Sandy also suffered her own problems growing up. Shirek suggested in an August 2004 11Alive.com article that her mother abandoned her when she was 15 months old. After that, she had three stepmothers, "including one who was accused of physically abusing her." Having been abandoned or abused by the women closest to her in her family, Sandy looked for female companionship and acceptance elsewhere. She believed she found it in her relationship with Holly. The "love" Sandy received from her became so important in her life that she would do anything not to lose it -- even kill.

On August 5, 2004, the girls appeared in bulletproof vests before a Fayette County magistrate court judge to hear the charges filed against them. Holly and Sandy were charged as adults with two felony counts of murder and two counts of malice murder. As the counts were being read aloud, Holly and Sandy sobbed, as if finally realizing the extent of their crimes.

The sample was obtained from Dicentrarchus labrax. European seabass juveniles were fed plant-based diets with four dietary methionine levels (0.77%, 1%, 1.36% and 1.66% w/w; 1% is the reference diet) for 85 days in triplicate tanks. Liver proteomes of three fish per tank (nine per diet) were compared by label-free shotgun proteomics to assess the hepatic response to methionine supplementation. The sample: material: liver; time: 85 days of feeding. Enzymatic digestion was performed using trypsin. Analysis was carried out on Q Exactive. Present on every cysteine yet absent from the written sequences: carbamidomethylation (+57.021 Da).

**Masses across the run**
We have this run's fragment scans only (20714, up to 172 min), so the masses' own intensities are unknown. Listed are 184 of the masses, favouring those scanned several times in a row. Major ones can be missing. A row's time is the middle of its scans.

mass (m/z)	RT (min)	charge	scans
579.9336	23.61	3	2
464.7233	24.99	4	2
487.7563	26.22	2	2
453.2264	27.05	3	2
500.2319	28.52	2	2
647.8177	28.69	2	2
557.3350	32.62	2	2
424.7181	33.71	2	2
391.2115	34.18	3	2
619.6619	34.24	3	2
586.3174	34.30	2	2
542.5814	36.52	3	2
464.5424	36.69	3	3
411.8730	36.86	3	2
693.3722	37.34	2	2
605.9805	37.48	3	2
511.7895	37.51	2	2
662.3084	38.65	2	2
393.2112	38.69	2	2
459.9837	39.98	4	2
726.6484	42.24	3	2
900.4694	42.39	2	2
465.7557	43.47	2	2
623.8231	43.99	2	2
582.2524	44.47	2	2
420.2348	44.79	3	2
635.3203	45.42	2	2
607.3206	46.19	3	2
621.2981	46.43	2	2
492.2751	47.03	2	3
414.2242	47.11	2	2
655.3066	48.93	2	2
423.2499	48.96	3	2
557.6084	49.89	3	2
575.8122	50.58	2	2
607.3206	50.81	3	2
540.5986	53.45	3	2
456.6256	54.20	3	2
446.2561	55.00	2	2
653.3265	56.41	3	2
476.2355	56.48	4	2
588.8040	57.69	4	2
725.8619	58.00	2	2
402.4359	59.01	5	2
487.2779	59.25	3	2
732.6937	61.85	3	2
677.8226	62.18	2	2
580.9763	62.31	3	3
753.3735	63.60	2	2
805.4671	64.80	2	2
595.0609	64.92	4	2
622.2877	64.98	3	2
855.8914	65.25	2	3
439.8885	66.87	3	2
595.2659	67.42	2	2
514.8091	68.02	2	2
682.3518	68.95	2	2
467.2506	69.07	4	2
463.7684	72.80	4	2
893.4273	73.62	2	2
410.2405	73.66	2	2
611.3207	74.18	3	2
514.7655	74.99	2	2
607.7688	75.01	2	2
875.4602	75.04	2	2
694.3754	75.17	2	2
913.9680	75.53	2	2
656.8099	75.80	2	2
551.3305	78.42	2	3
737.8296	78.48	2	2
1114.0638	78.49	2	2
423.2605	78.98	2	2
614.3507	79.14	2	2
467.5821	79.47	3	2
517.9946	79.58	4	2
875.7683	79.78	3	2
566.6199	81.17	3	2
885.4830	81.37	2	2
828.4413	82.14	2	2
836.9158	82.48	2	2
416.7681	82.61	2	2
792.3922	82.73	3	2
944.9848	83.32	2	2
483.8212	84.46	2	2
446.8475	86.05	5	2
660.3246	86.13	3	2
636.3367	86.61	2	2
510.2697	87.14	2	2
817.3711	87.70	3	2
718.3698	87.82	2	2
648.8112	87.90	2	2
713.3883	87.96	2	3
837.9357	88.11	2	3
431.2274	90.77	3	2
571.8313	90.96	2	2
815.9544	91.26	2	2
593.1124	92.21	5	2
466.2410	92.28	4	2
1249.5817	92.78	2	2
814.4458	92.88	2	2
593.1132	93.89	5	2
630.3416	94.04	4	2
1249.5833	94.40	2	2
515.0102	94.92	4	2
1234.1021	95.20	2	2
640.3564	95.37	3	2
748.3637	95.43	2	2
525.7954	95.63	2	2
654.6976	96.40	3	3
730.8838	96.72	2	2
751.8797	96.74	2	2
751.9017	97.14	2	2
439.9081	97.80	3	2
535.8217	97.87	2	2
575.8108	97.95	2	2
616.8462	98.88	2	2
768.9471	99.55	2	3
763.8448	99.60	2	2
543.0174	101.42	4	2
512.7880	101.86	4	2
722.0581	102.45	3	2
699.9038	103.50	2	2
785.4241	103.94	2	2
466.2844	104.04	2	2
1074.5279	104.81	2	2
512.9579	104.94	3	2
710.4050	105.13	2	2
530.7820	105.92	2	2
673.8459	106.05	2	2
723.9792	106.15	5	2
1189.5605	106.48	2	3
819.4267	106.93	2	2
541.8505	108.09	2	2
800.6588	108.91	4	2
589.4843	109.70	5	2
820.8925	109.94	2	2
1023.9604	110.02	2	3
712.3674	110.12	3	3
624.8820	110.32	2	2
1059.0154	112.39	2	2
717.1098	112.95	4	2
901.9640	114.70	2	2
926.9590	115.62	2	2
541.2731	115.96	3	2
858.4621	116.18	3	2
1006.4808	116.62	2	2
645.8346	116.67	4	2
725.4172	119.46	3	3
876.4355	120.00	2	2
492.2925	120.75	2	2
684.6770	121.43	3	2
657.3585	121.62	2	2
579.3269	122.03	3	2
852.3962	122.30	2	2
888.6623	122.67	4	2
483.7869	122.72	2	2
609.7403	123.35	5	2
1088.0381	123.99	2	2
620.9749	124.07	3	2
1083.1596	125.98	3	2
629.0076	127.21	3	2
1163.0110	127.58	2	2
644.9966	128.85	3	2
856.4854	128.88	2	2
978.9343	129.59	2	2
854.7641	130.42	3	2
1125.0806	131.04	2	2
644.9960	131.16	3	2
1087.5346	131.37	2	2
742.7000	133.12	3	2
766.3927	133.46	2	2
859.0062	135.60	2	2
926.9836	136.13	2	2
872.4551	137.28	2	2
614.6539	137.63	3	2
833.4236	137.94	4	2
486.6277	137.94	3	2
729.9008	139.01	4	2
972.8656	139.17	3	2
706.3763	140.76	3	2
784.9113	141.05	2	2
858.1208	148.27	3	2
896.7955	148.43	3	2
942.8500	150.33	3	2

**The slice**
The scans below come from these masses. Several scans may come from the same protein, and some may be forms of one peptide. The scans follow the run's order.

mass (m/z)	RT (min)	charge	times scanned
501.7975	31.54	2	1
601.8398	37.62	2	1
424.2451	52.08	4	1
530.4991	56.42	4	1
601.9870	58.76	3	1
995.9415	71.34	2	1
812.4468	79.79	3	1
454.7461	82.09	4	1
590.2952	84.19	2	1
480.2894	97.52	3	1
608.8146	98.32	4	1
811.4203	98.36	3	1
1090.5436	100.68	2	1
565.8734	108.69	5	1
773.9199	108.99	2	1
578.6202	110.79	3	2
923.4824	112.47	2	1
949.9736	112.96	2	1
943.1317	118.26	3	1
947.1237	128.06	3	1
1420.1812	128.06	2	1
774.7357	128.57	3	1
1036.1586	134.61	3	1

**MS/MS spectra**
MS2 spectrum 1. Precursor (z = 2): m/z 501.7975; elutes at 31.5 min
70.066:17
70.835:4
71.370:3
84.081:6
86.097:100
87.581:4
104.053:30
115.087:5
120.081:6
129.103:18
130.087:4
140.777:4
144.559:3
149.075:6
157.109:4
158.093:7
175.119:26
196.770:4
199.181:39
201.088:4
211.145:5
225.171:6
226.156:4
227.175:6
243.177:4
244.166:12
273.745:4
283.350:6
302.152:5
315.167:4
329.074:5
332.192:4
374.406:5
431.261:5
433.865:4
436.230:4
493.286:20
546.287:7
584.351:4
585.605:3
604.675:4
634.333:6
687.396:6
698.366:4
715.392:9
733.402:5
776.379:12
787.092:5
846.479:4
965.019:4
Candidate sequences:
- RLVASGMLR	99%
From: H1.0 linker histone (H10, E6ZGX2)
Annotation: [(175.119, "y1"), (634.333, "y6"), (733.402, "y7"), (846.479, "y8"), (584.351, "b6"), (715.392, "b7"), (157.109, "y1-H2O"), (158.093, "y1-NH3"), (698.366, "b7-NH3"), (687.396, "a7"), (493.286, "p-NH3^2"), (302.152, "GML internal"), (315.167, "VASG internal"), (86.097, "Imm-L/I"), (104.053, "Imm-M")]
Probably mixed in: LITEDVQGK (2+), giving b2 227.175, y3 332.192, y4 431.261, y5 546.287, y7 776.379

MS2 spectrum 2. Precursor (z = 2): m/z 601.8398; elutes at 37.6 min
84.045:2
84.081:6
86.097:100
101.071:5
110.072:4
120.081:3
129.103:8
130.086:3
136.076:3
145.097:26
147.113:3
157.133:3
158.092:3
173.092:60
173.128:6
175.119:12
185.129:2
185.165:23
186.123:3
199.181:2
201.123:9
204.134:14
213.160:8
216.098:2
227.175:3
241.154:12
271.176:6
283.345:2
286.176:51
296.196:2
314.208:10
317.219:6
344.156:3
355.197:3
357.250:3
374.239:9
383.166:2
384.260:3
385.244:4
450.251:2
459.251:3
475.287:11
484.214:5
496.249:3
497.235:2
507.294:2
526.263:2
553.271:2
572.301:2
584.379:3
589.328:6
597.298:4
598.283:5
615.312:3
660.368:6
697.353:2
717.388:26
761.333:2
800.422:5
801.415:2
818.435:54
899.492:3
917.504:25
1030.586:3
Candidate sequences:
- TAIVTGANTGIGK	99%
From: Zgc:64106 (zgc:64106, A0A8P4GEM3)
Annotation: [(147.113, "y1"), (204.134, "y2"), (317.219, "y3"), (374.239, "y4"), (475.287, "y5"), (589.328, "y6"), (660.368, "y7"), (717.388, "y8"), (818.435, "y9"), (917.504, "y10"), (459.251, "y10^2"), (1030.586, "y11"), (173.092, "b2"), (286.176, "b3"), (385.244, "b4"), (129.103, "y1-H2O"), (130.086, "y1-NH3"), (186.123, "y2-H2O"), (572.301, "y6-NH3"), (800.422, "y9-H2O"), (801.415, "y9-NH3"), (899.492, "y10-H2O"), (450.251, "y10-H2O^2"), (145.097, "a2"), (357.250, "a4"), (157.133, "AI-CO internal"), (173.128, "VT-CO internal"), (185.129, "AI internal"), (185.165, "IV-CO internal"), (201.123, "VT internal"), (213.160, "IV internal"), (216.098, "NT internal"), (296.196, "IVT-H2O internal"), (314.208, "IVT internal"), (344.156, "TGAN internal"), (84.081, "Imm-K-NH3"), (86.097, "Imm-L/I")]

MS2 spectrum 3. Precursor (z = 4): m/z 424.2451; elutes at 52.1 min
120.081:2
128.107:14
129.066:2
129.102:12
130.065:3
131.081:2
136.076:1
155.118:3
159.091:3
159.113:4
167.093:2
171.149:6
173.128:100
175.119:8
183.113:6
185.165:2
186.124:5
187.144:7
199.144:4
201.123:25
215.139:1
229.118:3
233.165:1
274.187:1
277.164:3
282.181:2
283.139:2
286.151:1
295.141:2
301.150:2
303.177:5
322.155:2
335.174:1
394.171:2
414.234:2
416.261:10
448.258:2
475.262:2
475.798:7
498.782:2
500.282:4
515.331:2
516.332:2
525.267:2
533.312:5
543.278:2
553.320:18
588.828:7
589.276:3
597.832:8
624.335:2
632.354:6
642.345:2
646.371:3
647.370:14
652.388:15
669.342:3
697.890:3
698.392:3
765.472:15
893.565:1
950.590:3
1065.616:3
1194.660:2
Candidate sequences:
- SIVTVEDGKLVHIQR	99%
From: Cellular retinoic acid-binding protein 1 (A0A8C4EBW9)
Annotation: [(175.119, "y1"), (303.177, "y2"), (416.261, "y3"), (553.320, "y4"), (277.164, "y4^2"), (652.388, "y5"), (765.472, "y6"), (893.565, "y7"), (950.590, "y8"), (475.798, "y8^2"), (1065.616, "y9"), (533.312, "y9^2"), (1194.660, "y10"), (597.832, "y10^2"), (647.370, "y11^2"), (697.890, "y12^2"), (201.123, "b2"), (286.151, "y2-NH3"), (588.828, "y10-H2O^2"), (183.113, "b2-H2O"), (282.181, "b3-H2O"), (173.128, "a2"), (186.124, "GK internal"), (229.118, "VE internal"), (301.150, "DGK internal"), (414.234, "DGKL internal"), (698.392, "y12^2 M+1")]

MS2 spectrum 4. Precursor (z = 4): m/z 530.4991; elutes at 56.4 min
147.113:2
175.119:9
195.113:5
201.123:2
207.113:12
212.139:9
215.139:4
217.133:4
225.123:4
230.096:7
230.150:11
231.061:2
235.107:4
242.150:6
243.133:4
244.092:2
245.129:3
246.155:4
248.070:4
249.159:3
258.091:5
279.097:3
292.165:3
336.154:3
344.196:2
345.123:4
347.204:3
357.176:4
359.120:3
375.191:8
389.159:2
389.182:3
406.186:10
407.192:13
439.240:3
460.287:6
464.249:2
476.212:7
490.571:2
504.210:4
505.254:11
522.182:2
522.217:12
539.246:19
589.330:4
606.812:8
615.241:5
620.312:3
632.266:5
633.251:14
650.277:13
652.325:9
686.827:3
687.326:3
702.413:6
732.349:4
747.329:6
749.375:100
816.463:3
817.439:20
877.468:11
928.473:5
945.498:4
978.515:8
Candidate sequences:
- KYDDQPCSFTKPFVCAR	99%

Holly Harvey in court

In accordance with Georgia state law, the death penalty does not apply to their case, because Holly and Sandy are under 17 years of age. If the girls are convicted of the murders, they could face up to life in prison. After the charges were read, the girls were escorted to two separate detention centers, where they remained until their bond hearing.
Two weeks later the girls appeared before a Superior Court judge to find out if they could be released on bond. During the proceedings, Lt. Col. Bruce Jordan testified that Sandy was deeply affected by the crimes she committed. Shirek reported that Holly and Sandy "were not only denied bond for felony and malice murder charges but also faced new charges of armed robbery." The judge declared the girls a flight risk and said that he would accelerate the time before trial.

In February 2005, Holly and Sandy appeared at the Fayette County Superior Court and waived their rights to formal arraignments. In doing so, the girls thus entered pleas of not guilty. Their trial date was set for March 21, 2005, but it remains unclear where the trial will take place. The girls' lawyers could file a motion for a change of venue, due to the enormous amount of media attention the case has drawn.